Choosing a Career in Foods

A 4-H’er interested in foods is probably also interested in career opportunities in the foods field. To help them narrow down what they might want to do, a person’s attitude and interests are two factors to consider. For example, if a 4-H’er likes to be around people, food processing, sales, or public relations may be the job for them. But, if they are more interested in how things happen, food research or new product development may be a better choice. All of these options require a background in food science.

Where Do College Graduates in the Foods Field Work?

The Food Industry
Most college graduates with a degree in food sciences are employed by the food processing industry. The career opportunities within the food industry are unlimited and the need for highly trained technical people is always present. Because the field is so large, it is convenient to divide the careers available at a food processing plant into broad categories. Keep in mind that this list is limited. With new products being developed all the time, new career paths may open up as well.

Food company career options
Career Description Example Related careers
Product developer
  • invent new foods
  • improve existing foods
  • investigate how different ingredients function in food
regular cookie vs. fat-free cookie Food chemist
Food technologist
Food safety
Quality assurance
Process developer
  • design new ways to produce a food product
  • adapt products to new manufacturing techniques
  • design equipment
"baked" vs. "fried" snack foods Food engineer
Purchasing
Food law
Waste management
Sanitation
Product packagers
  • develop packaging to protect a product during transport and against consumer tampering
microwave popcorn
drink boxes
shrink wrap
foil packages
Transportation
Food safety
Quality assurance
Technical service specialists
  • conduct research at various stages of food production
  • design experiments
  • conduct taste tests
  • gather quality control data
temperature readings
package seal tests
Food technician
Microbiology
Toxicology
Inspection
Sensory evaluation
Other:
Consumer education
Home economist
Writer
Graphic designer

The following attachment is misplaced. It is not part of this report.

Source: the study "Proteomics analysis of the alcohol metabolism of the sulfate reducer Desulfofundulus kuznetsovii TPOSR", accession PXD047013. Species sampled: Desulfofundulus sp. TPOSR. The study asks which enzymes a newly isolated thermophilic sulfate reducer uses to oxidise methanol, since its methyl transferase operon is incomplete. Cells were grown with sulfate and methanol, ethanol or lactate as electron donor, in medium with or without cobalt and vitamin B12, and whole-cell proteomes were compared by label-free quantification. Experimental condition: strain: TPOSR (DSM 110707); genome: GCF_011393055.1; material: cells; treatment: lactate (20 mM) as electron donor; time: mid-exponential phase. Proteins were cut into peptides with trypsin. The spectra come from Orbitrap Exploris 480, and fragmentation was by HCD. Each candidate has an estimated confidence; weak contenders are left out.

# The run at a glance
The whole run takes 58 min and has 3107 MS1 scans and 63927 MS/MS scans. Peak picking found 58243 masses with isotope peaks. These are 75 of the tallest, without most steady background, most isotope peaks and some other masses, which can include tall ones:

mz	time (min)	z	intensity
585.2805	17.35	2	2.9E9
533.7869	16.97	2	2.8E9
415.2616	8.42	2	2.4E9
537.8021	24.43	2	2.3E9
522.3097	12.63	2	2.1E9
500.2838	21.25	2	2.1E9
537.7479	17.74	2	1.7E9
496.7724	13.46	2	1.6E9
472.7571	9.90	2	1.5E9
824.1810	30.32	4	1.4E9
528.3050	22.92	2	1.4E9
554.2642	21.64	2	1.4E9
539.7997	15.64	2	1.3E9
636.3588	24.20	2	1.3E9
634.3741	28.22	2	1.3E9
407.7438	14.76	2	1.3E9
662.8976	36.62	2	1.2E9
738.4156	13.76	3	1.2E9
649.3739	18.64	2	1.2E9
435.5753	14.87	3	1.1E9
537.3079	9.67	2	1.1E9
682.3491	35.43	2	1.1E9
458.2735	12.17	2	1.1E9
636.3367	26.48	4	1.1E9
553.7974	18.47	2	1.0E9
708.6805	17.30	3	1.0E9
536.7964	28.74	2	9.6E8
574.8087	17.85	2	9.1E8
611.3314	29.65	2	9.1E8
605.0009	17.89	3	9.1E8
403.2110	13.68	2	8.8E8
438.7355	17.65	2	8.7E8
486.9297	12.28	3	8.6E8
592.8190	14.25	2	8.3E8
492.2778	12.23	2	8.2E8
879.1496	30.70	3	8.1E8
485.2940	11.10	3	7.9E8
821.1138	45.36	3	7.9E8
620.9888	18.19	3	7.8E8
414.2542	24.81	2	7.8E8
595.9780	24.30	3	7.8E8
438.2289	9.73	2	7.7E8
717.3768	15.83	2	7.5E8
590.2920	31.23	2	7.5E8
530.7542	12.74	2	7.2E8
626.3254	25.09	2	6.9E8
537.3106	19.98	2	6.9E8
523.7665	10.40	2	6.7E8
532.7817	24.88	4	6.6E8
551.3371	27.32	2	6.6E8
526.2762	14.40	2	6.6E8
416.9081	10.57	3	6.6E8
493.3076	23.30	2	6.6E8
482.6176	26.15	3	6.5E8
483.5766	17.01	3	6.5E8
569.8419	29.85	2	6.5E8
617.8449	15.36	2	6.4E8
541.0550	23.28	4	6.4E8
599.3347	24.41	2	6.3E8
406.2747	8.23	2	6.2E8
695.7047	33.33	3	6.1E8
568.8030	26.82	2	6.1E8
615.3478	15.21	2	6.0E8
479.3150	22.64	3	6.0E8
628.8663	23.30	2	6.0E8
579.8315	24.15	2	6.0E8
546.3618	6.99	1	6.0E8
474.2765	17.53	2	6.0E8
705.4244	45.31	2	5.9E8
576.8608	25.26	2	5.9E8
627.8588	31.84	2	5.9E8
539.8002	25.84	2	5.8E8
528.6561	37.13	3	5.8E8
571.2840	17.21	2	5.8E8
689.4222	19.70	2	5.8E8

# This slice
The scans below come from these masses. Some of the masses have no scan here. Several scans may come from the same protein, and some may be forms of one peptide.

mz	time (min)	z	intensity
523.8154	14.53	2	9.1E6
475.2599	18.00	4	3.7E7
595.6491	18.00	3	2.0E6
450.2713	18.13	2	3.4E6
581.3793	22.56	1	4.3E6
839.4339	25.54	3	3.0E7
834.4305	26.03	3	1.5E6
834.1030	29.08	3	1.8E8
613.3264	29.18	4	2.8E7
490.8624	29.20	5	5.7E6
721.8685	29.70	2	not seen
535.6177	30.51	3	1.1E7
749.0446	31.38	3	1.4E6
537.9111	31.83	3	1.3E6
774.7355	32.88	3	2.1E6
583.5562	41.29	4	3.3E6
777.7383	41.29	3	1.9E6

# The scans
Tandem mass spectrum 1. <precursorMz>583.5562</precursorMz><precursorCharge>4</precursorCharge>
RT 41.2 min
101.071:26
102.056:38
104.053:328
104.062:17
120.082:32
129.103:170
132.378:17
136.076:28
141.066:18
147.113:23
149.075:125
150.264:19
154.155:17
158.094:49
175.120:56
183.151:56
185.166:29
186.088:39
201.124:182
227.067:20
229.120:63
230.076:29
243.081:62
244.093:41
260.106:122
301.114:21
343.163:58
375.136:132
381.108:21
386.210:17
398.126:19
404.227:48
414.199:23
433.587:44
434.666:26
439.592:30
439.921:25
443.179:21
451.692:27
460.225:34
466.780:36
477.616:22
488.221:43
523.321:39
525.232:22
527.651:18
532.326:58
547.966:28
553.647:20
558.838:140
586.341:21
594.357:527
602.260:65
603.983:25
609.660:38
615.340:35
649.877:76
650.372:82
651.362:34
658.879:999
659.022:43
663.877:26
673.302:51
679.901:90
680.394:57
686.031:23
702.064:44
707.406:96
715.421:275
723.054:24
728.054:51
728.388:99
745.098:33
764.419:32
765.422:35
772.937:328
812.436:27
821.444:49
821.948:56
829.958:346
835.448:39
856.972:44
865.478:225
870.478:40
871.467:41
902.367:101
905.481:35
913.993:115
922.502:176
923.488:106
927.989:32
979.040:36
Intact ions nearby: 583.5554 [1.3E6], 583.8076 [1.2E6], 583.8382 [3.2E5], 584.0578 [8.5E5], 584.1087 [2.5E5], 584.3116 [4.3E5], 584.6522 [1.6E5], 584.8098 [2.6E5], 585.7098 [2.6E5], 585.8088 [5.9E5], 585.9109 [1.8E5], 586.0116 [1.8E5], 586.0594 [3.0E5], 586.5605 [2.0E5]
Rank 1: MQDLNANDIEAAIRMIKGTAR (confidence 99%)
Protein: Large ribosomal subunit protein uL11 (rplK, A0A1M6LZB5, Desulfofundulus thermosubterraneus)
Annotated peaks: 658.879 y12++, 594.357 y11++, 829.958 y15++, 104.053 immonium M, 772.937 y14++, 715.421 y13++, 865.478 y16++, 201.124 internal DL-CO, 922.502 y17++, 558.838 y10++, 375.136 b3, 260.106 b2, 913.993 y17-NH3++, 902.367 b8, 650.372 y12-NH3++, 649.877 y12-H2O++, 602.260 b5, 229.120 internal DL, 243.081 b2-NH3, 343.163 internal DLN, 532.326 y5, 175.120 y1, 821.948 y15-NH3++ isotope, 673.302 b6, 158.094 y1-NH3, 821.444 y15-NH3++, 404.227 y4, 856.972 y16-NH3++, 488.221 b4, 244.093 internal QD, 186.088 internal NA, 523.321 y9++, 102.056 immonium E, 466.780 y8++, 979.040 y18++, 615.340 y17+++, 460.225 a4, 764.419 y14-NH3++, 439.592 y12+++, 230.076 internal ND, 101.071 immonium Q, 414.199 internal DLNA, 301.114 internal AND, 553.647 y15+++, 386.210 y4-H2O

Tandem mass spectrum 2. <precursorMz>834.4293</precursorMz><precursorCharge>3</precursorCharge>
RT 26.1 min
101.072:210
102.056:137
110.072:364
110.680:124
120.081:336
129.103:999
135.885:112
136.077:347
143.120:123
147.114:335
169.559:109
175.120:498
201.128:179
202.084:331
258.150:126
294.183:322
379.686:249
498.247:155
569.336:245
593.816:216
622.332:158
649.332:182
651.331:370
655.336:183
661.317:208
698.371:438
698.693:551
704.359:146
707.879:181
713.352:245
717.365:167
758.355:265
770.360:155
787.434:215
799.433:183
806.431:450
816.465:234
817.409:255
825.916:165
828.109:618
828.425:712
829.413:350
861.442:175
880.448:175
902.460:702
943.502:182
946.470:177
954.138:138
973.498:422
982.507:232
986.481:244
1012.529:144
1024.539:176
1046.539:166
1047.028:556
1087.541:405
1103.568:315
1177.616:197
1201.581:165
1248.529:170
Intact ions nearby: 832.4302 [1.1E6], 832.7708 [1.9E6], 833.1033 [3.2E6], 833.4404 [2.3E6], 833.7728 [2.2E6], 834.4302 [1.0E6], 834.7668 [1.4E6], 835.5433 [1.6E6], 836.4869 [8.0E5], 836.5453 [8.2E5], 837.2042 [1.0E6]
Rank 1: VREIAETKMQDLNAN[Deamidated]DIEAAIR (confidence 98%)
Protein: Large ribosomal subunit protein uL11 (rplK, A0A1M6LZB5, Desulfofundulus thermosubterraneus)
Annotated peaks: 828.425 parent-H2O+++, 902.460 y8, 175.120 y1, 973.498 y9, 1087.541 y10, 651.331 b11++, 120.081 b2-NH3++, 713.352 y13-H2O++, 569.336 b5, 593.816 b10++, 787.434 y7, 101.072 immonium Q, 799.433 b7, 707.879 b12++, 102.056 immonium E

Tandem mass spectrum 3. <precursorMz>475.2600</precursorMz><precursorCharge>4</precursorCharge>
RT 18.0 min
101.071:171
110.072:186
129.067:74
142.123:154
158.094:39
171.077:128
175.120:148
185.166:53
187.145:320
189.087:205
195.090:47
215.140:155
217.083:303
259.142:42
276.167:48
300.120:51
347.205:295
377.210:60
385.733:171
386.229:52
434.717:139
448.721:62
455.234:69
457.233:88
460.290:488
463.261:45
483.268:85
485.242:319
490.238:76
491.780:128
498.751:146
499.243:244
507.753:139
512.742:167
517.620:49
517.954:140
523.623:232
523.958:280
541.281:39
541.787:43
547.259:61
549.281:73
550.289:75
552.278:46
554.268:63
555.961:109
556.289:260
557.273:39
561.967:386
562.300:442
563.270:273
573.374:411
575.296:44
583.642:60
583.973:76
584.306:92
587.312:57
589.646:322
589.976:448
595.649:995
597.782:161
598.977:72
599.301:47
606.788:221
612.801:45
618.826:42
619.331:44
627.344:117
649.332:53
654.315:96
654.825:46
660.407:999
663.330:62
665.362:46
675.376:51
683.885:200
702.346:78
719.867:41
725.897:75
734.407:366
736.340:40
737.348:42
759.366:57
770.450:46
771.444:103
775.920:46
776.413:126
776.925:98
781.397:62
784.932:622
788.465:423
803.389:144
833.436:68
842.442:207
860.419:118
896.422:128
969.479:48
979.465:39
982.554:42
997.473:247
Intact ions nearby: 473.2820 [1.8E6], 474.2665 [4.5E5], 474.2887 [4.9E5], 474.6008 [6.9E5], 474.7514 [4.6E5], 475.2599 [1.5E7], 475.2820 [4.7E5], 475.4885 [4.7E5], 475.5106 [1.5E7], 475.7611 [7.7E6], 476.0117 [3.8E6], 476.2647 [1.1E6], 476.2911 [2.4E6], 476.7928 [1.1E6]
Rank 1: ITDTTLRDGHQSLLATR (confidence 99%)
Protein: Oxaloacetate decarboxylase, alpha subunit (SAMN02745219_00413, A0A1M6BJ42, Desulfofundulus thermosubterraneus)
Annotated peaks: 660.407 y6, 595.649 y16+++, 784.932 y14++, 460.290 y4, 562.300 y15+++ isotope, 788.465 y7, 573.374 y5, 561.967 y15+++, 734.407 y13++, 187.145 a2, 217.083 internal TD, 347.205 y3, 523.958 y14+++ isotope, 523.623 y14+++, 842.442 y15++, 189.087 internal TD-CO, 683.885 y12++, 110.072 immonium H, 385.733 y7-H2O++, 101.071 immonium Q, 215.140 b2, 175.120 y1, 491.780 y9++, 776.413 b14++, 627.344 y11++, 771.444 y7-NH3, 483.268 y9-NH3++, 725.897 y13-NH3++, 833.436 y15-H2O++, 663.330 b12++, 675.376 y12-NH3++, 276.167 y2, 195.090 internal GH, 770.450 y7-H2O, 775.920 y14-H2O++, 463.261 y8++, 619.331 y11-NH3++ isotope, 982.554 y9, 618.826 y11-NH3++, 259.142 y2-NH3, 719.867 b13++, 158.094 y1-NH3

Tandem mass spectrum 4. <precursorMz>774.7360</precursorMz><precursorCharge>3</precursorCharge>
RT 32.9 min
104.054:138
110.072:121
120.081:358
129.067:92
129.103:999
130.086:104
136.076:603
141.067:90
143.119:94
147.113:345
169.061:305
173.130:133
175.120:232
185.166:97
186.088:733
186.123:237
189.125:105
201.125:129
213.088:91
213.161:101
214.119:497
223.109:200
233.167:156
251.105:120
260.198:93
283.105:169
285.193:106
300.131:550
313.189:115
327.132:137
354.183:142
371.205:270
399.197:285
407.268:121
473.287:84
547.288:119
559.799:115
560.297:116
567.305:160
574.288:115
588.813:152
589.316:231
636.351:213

• inform consumer how to use product
  • develop recipes
  • deisgn package label
  • determine nutrition informtion
altered recipe
instructions for lower fat in final food product
Communication
Journalist
Nutrition education
Dietitian

For a printer-friendly version of this chart, click on the icon to download.
Note: Must have Acrobat Reader.

Government Agencies
Government agencies at the local, state, and federal government levels offer many opportunities for the food scientist in various settings, including the following.

Dietitians and nutritionists may be employed as public health or community nutritionists. They help to interpret current nutrition research to inform the general public by using presentations, counseling, brochures, and media programs. Some government agencies that employ food scientists and/or food and nutrition college graduates are included in the following chart.

 

Government career options
Level Organization/Department Program
International
  • Food and Agricultural Organization (AFO)
  • World Healthy Organization of the United Nations (WHO)
  • UNICEF
 
Federal
US Department of Agriculture:
Food and Nutrition Service
 
Agricultural Research Service
Cooperative State Research Service
Extension Service
 
US Department of Health & Human Services:
Public Health Service
Office of Human Resources
US Department of Education
 
US Department of Defense
 
Food Stamps
Commodity Food Distribution
Women, Infants, and Children (WIC) Program
Expanded Food & Nuitrition Education (EFNEP)
 
 
National Institutes of Health
 
School Healthy and Nutrition Services Project
Quantity Food Service
Research; Meals-Ready-to Eat (MRE)
 
State State Health Agencies Nutritional surveillance
Nutritional standards
Nutritional consultation
Applied nutrition research
Inspection
Local and Community
  • Nutrition and health services for specific population groups, such as mothers and children, the elderly, and low income groups
  • Food safety inspections at eating establishments
Home health services
Family planning
Group care services (hospitals, nutrsing homes, extended care facilities, day care centers, etc.)
Detention centers (prisons), and detoxification centers
Chronic disease control services

For a printer-friendly version of this chart, click on the icon to download.
Note: Must have Acrobat Reader.

Educational Institutions
For the food scientist, nutritionist, or dietitian with an advanced degree from a university and an interest in teaching and doing research and/or consulting, a career in education at the university level can be ideal. Some of the rewarding aspects of a career at an educational institution include:

Medical Institutions
Medical institutions employ more nutritionists and dietitians than food scientists. Dietitians are necessary as part of the team approach in the health care of individuals. Clinical dietitians are responsible for developing healthful diet plans for patients in their care who may have a medical condition requiring careful planning of the foods they eat. They also educate groups of individuals about their diet needs. Institutions where dietitians work include:

Back to top

 

© Copyright (2002) Purdue University, West Lafayette, Indiana, 47907. All Rights Reserved.